The Annual Saskatchewan Federation of Labour (SFL) Summer Camp will be held on August 10-16 at Shekinah Retreat Centre, near Waldheim.
Black History Month is a great opportunity to acknowledge the achievements of African Americans in North America. The theme for this year (2023) is “Ours to tell”. As an African diaspora and the Multicultural Mentorship Committee co-chair, I would like to reflect on the “Year of Return”, (2019) and “Beyond the Return” initiatives organized by Ghana in West Africa to recognize the 400th anniversary of the year the first slave traded Africans landed in America.
The Ghana government used the occasion to spotlight and celebrate the contribution of the African diaspora and to extend a hand of welcome back home. The “Year of Return” was a successful and attracted global celebrities to Ghana. After the “Year of Return” Ghana also introduced “Beyond the Return”. Since its introduction, there have been several global celebrities visiting Ghana and other parts of the continent.
As we celebrate Black History Month, it’s an opportunity for us to ask ourselves what more can Africans in Africa and the African diaspora do to interconnect for mutual benefit? In my opinion, it is also a time for African diaspora to visit mother Africa for an economic glimpse, to access the economic potential of Africa, and subsequently invest in Mother Africa. In addition, African Americans can visit Ghana and other parts of Africa to trace their ancestry and forge closer ties with the continent. In order for Africa to attract the African diaspora to visit, we have to see Africa beyond coups d’état and the unjustified cracking down on people of different gender orientations. We can find a common ground for all genders as one people with a common destiny. Africa can strategically position herself to attract investors across the globe and tap all its human capital for economic growth.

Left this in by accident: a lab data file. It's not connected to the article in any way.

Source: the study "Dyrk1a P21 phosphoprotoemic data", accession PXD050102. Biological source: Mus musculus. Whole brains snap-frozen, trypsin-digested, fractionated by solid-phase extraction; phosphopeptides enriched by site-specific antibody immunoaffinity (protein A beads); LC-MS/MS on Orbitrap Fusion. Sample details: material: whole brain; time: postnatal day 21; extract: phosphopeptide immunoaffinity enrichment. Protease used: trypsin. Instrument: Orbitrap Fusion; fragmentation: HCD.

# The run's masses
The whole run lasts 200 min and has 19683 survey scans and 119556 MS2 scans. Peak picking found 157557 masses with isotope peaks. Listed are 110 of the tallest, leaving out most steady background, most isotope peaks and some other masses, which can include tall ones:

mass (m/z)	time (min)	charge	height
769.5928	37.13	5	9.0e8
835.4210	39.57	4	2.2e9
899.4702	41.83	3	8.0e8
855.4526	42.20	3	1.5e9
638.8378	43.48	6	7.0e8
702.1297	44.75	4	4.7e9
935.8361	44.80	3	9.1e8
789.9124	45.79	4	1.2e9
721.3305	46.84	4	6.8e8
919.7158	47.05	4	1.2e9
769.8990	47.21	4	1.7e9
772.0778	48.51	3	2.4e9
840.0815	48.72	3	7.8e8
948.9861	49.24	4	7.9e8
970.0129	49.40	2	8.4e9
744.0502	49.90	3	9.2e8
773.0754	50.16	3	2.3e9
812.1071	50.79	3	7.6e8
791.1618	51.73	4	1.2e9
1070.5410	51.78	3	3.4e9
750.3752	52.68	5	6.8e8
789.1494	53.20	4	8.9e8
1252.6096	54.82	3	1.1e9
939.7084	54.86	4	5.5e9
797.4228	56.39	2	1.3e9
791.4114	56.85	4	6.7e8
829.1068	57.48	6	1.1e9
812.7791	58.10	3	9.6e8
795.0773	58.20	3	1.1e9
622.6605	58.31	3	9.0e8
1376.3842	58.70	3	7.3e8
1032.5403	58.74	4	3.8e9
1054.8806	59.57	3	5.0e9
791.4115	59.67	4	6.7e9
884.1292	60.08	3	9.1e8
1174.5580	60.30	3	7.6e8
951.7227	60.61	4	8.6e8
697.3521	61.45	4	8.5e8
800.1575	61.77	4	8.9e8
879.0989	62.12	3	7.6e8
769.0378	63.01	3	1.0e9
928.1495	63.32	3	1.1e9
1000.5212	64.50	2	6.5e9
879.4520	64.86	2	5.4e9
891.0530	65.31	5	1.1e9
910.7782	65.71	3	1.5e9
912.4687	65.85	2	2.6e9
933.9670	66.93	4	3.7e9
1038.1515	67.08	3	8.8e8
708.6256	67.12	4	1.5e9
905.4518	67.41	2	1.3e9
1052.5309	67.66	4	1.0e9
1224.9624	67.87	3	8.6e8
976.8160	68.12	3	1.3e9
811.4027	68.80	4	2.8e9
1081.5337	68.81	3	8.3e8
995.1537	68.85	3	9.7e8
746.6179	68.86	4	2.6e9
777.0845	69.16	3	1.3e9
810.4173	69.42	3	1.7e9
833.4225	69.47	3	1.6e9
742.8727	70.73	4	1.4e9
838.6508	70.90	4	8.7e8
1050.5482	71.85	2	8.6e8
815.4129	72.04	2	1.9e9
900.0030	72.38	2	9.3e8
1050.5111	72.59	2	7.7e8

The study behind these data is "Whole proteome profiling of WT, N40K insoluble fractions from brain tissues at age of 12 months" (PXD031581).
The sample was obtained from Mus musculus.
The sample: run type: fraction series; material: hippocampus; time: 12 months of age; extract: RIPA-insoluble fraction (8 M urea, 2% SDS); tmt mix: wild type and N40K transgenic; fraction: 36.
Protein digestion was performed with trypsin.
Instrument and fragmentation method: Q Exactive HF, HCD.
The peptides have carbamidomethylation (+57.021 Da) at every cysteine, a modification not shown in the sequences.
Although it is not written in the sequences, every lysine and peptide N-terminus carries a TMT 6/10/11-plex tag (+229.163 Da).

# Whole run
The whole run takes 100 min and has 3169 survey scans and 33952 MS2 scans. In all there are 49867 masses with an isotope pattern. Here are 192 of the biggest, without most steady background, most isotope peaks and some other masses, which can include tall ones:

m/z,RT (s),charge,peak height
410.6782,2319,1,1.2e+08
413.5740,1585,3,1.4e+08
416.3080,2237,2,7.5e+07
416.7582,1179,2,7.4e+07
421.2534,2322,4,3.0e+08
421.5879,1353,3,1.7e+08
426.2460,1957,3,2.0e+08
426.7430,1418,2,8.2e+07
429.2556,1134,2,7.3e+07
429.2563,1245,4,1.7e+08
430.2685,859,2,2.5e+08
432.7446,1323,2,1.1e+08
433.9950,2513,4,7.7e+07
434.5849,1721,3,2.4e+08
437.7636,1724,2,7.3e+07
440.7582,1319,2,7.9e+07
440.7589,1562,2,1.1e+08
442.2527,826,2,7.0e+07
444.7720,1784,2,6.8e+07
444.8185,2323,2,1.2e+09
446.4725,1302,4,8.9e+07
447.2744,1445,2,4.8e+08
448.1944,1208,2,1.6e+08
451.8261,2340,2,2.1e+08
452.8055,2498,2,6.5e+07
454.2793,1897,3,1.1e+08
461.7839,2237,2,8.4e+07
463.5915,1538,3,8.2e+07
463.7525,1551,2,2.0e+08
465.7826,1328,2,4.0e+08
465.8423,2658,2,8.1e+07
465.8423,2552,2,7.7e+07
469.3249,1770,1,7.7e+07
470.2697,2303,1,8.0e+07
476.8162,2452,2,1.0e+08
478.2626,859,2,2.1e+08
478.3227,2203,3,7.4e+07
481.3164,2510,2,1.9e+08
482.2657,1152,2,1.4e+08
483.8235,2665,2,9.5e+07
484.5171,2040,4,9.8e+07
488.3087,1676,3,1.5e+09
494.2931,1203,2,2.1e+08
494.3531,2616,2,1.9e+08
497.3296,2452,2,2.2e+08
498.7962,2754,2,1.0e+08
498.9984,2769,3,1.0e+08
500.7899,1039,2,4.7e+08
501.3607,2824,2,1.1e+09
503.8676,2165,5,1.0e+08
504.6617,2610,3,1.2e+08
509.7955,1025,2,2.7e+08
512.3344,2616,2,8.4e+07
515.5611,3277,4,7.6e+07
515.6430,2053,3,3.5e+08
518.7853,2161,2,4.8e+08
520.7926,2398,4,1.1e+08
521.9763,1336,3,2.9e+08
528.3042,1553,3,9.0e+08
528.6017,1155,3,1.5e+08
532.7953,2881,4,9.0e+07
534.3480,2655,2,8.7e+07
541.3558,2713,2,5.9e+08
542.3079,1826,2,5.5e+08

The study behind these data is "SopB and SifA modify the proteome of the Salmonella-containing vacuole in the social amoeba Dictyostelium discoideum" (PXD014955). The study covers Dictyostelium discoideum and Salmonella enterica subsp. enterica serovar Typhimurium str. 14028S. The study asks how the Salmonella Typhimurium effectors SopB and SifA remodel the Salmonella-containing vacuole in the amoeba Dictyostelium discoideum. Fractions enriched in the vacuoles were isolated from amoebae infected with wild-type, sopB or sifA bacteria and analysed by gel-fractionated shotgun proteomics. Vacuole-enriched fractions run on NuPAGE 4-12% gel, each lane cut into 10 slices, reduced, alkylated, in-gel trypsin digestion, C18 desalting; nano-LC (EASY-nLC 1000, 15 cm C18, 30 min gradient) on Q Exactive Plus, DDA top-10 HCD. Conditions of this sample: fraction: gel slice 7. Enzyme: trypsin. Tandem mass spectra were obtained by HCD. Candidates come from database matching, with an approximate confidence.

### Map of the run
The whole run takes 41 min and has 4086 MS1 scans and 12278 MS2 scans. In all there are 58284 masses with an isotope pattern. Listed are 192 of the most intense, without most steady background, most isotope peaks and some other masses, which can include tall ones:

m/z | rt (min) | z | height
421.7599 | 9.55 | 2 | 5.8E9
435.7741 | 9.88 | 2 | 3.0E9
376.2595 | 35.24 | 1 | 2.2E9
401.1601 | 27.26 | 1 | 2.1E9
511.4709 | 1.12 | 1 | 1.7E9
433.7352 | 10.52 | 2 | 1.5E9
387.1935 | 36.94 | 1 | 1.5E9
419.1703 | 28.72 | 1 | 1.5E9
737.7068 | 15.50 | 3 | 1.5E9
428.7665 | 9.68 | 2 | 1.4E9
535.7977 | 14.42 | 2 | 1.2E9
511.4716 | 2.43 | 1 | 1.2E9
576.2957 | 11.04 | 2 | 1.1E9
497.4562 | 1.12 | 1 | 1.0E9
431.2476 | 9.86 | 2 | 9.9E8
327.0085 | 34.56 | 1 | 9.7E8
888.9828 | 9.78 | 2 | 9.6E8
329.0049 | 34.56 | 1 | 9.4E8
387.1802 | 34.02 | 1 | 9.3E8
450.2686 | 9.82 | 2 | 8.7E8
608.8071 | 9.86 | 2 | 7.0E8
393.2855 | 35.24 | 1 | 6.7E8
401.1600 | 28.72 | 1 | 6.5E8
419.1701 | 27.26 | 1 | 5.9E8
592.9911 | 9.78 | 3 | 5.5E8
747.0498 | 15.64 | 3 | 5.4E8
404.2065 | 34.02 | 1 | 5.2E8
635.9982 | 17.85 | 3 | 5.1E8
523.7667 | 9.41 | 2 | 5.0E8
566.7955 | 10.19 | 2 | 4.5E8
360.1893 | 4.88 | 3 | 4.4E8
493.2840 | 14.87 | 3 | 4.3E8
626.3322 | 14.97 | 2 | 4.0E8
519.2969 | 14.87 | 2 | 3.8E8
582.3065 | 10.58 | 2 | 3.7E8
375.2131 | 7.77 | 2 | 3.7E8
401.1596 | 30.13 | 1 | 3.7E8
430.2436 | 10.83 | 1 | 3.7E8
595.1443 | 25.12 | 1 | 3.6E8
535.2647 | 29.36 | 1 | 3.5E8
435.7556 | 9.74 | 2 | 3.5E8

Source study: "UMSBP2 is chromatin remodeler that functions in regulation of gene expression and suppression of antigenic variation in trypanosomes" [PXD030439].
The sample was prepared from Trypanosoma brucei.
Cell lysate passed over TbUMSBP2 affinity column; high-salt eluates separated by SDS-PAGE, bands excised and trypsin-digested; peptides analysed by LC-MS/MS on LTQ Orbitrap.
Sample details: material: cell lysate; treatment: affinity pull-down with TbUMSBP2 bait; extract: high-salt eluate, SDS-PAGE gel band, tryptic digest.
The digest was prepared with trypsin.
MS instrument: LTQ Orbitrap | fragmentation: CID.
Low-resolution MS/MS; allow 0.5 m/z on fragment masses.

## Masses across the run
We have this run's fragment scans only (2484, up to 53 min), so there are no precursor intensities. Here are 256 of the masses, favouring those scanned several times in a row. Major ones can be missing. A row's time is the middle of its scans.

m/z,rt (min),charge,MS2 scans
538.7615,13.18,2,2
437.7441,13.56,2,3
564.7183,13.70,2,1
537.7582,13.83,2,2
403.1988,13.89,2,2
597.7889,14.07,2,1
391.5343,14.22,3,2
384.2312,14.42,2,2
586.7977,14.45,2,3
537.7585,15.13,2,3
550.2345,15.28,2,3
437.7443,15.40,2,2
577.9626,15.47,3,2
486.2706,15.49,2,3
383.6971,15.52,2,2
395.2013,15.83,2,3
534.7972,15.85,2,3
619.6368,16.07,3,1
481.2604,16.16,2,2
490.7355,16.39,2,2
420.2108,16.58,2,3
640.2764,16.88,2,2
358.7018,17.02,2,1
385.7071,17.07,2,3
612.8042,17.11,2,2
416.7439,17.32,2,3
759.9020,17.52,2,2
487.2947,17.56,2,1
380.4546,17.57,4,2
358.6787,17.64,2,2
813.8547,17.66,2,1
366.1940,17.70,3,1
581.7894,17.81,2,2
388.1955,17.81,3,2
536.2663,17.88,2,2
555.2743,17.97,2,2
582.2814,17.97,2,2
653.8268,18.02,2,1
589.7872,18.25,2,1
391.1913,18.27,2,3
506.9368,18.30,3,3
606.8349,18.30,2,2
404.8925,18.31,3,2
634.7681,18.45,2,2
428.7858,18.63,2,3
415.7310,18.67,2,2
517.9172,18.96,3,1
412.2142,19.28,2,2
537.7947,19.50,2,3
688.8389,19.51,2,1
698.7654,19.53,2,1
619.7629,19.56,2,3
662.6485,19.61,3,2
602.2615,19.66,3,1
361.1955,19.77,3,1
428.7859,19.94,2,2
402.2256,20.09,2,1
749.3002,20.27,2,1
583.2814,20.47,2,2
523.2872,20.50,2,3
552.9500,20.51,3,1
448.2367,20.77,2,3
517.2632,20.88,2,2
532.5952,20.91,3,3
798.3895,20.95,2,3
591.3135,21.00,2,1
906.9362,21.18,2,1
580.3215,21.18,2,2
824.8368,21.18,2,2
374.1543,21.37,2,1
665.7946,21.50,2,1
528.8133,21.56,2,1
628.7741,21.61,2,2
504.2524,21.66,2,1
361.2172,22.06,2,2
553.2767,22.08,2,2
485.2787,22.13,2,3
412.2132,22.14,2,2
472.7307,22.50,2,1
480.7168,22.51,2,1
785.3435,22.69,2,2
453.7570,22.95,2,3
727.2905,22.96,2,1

In conclusion, as Pope Francis said, “Being homosexual isn’t a crime”. Therefore, Africa leaders could learn from what Pope Francis said and treat all genders with respect and dignity to build a better Africa that we will all be proud off.
Period poverty describes the struggle faced by women and girls who cannot afford the cost of menstrual products, like pads or tampons. Having a period is a regular occurrence for 50% of the population; however for those who cannot afford basic sanitary supplies, it can become a monthly ordeal that limits their ability to go to school or work. Access to period products is a necessity, yet 1 in 3 Canadian women have sacrificed something else to buy pads or tampons.
The 3sHealth Employee Benefits team is proud to release a new section on 3sHealth.ca to help plan members find the information they need more easily.